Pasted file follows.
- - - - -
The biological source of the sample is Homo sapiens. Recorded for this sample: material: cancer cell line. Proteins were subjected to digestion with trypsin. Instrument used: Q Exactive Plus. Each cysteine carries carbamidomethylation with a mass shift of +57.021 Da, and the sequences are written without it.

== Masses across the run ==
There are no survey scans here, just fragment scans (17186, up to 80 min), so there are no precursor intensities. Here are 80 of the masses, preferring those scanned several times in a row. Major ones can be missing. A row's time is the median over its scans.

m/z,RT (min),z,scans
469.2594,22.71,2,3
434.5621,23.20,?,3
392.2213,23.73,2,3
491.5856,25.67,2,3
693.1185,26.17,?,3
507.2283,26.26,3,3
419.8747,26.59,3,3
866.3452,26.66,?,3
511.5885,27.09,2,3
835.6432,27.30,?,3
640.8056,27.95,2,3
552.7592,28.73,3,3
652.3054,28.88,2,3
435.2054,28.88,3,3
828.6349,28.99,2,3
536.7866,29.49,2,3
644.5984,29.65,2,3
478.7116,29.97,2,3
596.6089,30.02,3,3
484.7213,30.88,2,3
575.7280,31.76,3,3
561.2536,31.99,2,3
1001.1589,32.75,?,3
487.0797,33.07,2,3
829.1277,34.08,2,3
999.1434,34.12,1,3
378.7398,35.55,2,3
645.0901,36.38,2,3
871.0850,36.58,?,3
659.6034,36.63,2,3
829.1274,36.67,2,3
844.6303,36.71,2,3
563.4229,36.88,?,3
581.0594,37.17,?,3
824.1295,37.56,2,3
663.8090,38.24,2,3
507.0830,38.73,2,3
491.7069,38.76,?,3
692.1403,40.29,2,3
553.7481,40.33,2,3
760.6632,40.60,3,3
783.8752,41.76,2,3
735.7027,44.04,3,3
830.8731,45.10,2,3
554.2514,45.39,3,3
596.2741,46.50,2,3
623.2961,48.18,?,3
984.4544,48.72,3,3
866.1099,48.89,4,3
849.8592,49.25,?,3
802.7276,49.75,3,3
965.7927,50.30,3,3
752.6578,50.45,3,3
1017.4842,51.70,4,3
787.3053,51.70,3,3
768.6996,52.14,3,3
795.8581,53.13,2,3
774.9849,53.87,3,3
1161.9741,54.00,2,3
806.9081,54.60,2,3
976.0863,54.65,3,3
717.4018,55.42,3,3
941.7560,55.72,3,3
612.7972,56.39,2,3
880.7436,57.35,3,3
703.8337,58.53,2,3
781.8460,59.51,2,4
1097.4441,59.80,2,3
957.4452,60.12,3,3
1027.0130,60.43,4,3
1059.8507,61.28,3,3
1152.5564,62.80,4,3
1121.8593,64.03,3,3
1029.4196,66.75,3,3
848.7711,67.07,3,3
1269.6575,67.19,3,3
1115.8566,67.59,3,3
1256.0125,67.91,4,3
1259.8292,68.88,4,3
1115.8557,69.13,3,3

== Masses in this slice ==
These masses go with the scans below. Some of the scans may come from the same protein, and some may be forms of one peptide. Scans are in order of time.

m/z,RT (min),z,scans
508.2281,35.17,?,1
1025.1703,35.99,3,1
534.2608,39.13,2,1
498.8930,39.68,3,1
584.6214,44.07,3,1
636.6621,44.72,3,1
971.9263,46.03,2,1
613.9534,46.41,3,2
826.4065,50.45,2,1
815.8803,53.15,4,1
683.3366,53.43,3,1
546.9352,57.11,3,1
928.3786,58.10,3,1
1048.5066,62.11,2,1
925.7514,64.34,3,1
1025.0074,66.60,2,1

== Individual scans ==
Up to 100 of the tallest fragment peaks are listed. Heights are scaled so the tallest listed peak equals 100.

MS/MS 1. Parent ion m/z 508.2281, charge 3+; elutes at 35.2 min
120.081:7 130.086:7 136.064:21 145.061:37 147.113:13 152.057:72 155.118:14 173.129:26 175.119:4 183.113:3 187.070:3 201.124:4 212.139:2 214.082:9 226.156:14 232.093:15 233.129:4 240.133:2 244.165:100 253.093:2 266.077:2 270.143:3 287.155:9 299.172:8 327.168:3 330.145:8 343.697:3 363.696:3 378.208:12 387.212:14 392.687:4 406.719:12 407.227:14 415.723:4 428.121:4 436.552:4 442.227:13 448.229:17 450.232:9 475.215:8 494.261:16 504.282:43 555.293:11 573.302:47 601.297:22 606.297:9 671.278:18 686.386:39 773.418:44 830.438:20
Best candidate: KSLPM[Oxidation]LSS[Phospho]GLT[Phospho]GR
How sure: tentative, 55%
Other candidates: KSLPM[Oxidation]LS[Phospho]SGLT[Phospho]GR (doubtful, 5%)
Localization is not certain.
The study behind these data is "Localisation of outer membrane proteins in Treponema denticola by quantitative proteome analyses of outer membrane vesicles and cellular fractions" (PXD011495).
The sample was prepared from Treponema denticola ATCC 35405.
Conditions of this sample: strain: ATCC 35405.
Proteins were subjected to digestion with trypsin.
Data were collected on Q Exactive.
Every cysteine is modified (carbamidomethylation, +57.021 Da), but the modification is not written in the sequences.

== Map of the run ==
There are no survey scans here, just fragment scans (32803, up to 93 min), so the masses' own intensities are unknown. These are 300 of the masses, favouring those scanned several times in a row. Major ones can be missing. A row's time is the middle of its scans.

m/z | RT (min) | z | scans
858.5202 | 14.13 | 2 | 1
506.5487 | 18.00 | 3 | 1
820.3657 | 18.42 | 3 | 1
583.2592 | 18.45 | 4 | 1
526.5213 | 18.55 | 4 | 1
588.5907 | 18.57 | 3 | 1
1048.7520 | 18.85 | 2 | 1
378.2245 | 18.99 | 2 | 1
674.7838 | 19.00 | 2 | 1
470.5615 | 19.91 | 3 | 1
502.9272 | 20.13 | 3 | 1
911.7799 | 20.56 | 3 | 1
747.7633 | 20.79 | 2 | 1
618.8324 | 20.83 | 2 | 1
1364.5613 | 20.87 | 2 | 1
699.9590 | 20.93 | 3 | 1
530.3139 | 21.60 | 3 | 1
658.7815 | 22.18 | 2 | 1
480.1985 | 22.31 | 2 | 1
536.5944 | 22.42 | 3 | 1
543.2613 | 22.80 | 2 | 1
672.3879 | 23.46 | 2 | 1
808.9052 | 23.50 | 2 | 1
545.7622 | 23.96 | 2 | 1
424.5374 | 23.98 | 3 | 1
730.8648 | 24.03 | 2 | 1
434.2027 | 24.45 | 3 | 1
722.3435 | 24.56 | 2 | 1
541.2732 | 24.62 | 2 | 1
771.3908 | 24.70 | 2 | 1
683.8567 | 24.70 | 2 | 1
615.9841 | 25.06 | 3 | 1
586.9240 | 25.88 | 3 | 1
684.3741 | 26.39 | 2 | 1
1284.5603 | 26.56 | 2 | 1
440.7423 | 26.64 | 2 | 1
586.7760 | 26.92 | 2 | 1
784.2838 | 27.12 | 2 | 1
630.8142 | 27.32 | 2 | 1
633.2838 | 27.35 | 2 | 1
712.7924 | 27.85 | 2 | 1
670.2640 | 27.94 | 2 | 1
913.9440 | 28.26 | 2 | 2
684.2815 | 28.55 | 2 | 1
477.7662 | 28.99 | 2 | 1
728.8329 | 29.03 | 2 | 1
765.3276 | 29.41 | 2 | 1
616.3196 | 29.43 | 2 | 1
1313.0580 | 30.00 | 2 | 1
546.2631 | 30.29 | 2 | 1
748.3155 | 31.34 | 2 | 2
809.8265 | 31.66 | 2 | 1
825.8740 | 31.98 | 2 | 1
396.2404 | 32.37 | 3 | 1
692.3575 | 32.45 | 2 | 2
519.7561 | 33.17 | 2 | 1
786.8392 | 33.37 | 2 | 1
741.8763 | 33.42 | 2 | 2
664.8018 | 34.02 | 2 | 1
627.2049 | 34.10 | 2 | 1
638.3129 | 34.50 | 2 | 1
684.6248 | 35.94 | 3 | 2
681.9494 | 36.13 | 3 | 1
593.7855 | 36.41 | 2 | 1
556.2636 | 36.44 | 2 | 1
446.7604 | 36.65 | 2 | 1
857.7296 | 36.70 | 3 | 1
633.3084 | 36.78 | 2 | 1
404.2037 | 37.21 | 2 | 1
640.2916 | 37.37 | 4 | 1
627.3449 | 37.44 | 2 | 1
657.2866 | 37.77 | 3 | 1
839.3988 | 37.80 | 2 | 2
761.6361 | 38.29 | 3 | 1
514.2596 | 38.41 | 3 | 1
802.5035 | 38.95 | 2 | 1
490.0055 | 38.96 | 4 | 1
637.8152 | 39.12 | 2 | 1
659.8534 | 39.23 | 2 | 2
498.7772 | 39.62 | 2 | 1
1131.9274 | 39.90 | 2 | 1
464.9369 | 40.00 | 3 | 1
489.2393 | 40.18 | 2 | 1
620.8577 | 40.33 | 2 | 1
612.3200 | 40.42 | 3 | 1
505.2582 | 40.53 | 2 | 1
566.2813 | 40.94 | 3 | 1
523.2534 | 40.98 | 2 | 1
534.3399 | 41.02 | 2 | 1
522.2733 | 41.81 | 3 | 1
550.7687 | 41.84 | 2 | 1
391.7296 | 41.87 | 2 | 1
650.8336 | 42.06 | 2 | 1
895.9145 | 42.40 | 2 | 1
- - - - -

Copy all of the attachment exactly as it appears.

The biological source of the sample is Homo sapiens. Recorded for this sample: material: cancer cell line. Proteins were subjected to digestion with trypsin. Instrument used: Q Exactive Plus. Each cysteine carries carbamidomethylation with a mass shift of +57.021 Da, and the sequences are written without it.

== Masses across the run ==
There are no survey scans here, just fragment scans (17186, up to 80 min), so there are no precursor intensities. Here are 80 of the masses, preferring those scanned several times in a row. Major ones can be missing. A row's time is the median over its scans.

m/z,RT (min),z,scans
469.2594,22.71,2,3
434.5621,23.20,?,3
392.2213,23.73,2,3
491.5856,25.67,2,3
693.1185,26.17,?,3
507.2283,26.26,3,3
419.8747,26.59,3,3
866.3452,26.66,?,3
511.5885,27.09,2,3
835.6432,27.30,?,3
640.8056,27.95,2,3
552.7592,28.73,3,3
652.3054,28.88,2,3
435.2054,28.88,3,3
828.6349,28.99,2,3
536.7866,29.49,2,3
644.5984,29.65,2,3
478.7116,29.97,2,3
596.6089,30.02,3,3
484.7213,30.88,2,3
575.7280,31.76,3,3
561.2536,31.99,2,3
1001.1589,32.75,?,3
487.0797,33.07,2,3
829.1277,34.08,2,3
999.1434,34.12,1,3
378.7398,35.55,2,3
645.0901,36.38,2,3
871.0850,36.58,?,3
659.6034,36.63,2,3
829.1274,36.67,2,3
844.6303,36.71,2,3
563.4229,36.88,?,3
581.0594,37.17,?,3
824.1295,37.56,2,3
663.8090,38.24,2,3
507.0830,38.73,2,3
491.7069,38.76,?,3
692.1403,40.29,2,3
553.7481,40.33,2,3
760.6632,40.60,3,3
783.8752,41.76,2,3
735.7027,44.04,3,3
830.8731,45.10,2,3
554.2514,45.39,3,3
596.2741,46.50,2,3
623.2961,48.18,?,3
984.4544,48.72,3,3
866.1099,48.89,4,3
849.8592,49.25,?,3
802.7276,49.75,3,3
965.7927,50.30,3,3
752.6578,50.45,3,3
1017.4842,51.70,4,3
787.3053,51.70,3,3
768.6996,52.14,3,3
795.8581,53.13,2,3
774.9849,53.87,3,3
1161.9741,54.00,2,3
806.9081,54.60,2,3
976.0863,54.65,3,3
717.4018,55.42,3,3
941.7560,55.72,3,3
612.7972,56.39,2,3
880.7436,57.35,3,3
703.8337,58.53,2,3
781.8460,59.51,2,4
1097.4441,59.80,2,3
957.4452,60.12,3,3
1027.0130,60.43,4,3
1059.8507,61.28,3,3
1152.5564,62.80,4,3
1121.8593,64.03,3,3
1029.4196,66.75,3,3
848.7711,67.07,3,3
1269.6575,67.19,3,3
1115.8566,67.59,3,3
1256.0125,67.91,4,3
1259.8292,68.88,4,3
1115.8557,69.13,3,3

== Masses in this slice ==
These masses go with the scans below. Some of the scans may come from the same protein, and some may be forms of one peptide. Scans are in order of time.

m/z,RT (min),z,scans
508.2281,35.17,?,1
1025.1703,35.99,3,1
534.2608,39.13,2,1
498.8930,39.68,3,1
584.6214,44.07,3,1
636.6621,44.72,3,1
971.9263,46.03,2,1
613.9534,46.41,3,2
826.4065,50.45,2,1
815.8803,53.15,4,1
683.3366,53.43,3,1
546.9352,57.11,3,1
928.3786,58.10,3,1
1048.5066,62.11,2,1
925.7514,64.34,3,1
1025.0074,66.60,2,1

== Individual scans ==
Up to 100 of the tallest fragment peaks are listed. Heights are scaled so the tallest listed peak equals 100.

MS/MS 1. Parent ion m/z 508.2281, charge 3+; elutes at 35.2 min
120.081:7 130.086:7 136.064:21 145.061:37 147.113:13 152.057:72 155.118:14 173.129:26 175.119:4 183.113:3 187.070:3 201.124:4 212.139:2 214.082:9 226.156:14 232.093:15 233.129:4 240.133:2 244.165:100 253.093:2 266.077:2 270.143:3 287.155:9 299.172:8 327.168:3 330.145:8 343.697:3 363.696:3 378.208:12 387.212:14 392.687:4 406.719:12 407.227:14 415.723:4 428.121:4 436.552:4 442.227:13 448.229:17 450.232:9 475.215:8 494.261:16 504.282:43 555.293:11 573.302:47 601.297:22 606.297:9 671.278:18 686.386:39 773.418:44 830.438:20
Best candidate: KSLPM[Oxidation]LSS[Phospho]GLT[Phospho]GR
How sure: tentative, 55%
Other candidates: KSLPM[Oxidation]LS[Phospho]SGLT[Phospho]GR (doubtful, 5%)
Localization is not certain.
The study behind these data is "Localisation of outer membrane proteins in Treponema denticola by quantitative proteome analyses of outer membrane vesicles and cellular fractions" (PXD011495).
The sample was prepared from Treponema denticola ATCC 35405.
Conditions of this sample: strain: ATCC 35405.
Proteins were subjected to digestion with trypsin.
Data were collected on Q Exactive.
Every cysteine is modified (carbamidomethylation, +57.021 Da), but the modification is not written in the sequences.

== Map of the run ==
There are no survey scans here, just fragment scans (32803, up to 93 min), so the masses' own intensities are unknown. These are 300 of the masses, favouring those scanned several times in a row. Major ones can be missing. A row's time is the middle of its scans.

m/z | RT (min) | z | scans
858.5202 | 14.13 | 2 | 1
506.5487 | 18.00 | 3 | 1
820.3657 | 18.42 | 3 | 1
583.2592 | 18.45 | 4 | 1
526.5213 | 18.55 | 4 | 1
588.5907 | 18.57 | 3 | 1
1048.7520 | 18.85 | 2 | 1
378.2245 | 18.99 | 2 | 1
674.7838 | 19.00 | 2 | 1
470.5615 | 19.91 | 3 | 1
502.9272 | 20.13 | 3 | 1
911.7799 | 20.56 | 3 | 1
747.7633 | 20.79 | 2 | 1
618.8324 | 20.83 | 2 | 1
1364.5613 | 20.87 | 2 | 1
699.9590 | 20.93 | 3 | 1
530.3139 | 21.60 | 3 | 1
658.7815 | 22.18 | 2 | 1
480.1985 | 22.31 | 2 | 1
536.5944 | 22.42 | 3 | 1
543.2613 | 22.80 | 2 | 1
672.3879 | 23.46 | 2 | 1
808.9052 | 23.50 | 2 | 1
545.7622 | 23.96 | 2 | 1
424.5374 | 23.98 | 3 | 1
730.8648 | 24.03 | 2 | 1
434.2027 | 24.45 | 3 | 1
722.3435 | 24.56 | 2 | 1
541.2732 | 24.62 | 2 | 1
771.3908 | 24.70 | 2 | 1
683.8567 | 24.70 | 2 | 1
615.9841 | 25.06 | 3 | 1
586.9240 | 25.88 | 3 | 1
684.3741 | 26.39 | 2 | 1
1284.5603 | 26.56 | 2 | 1
440.7423 | 26.64 | 2 | 1
586.7760 | 26.92 | 2 | 1
784.2838 | 27.12 | 2 | 1
630.8142 | 27.32 | 2 | 1
633.2838 | 27.35 | 2 | 1
712.7924 | 27.85 | 2 | 1
670.2640 | 27.94 | 2 | 1
913.9440 | 28.26 | 2 | 2
684.2815 | 28.55 | 2 | 1
477.7662 | 28.99 | 2 | 1
728.8329 | 29.03 | 2 | 1
765.3276 | 29.41 | 2 | 1
616.3196 | 29.43 | 2 | 1
1313.0580 | 30.00 | 2 | 1
546.2631 | 30.29 | 2 | 1
748.3155 | 31.34 | 2 | 2
809.8265 | 31.66 | 2 | 1
825.8740 | 31.98 | 2 | 1
396.2404 | 32.37 | 3 | 1
692.3575 | 32.45 | 2 | 2
519.7561 | 33.17 | 2 | 1
786.8392 | 33.37 | 2 | 1
741.8763 | 33.42 | 2 | 2
664.8018 | 34.02 | 2 | 1
627.2049 | 34.10 | 2 | 1
638.3129 | 34.50 | 2 | 1
684.6248 | 35.94 | 3 | 2
681.9494 | 36.13 | 3 | 1
593.7855 | 36.41 | 2 | 1
556.2636 | 36.44 | 2 | 1
446.7604 | 36.65 | 2 | 1
857.7296 | 36.70 | 3 | 1
633.3084 | 36.78 | 2 | 1
404.2037 | 37.21 | 2 | 1
640.2916 | 37.37 | 4 | 1
627.3449 | 37.44 | 2 | 1
657.2866 | 37.77 | 3 | 1
839.3988 | 37.80 | 2 | 2
761.6361 | 38.29 | 3 | 1
514.2596 | 38.41 | 3 | 1
802.5035 | 38.95 | 2 | 1
490.0055 | 38.96 | 4 | 1
637.8152 | 39.12 | 2 | 1
659.8534 | 39.23 | 2 | 2
498.7772 | 39.62 | 2 | 1
1131.9274 | 39.90 | 2 | 1
464.9369 | 40.00 | 3 | 1
489.2393 | 40.18 | 2 | 1
620.8577 | 40.33 | 2 | 1
612.3200 | 40.42 | 3 | 1
505.2582 | 40.53 | 2 | 1
566.2813 | 40.94 | 3 | 1
523.2534 | 40.98 | 2 | 1
534.3399 | 41.02 | 2 | 1
522.2733 | 41.81 | 3 | 1
550.7687 | 41.84 | 2 | 1
391.7296 | 41.87 | 2 | 1
650.8336 | 42.06 | 2 | 1
895.9145 | 42.40 | 2 | 1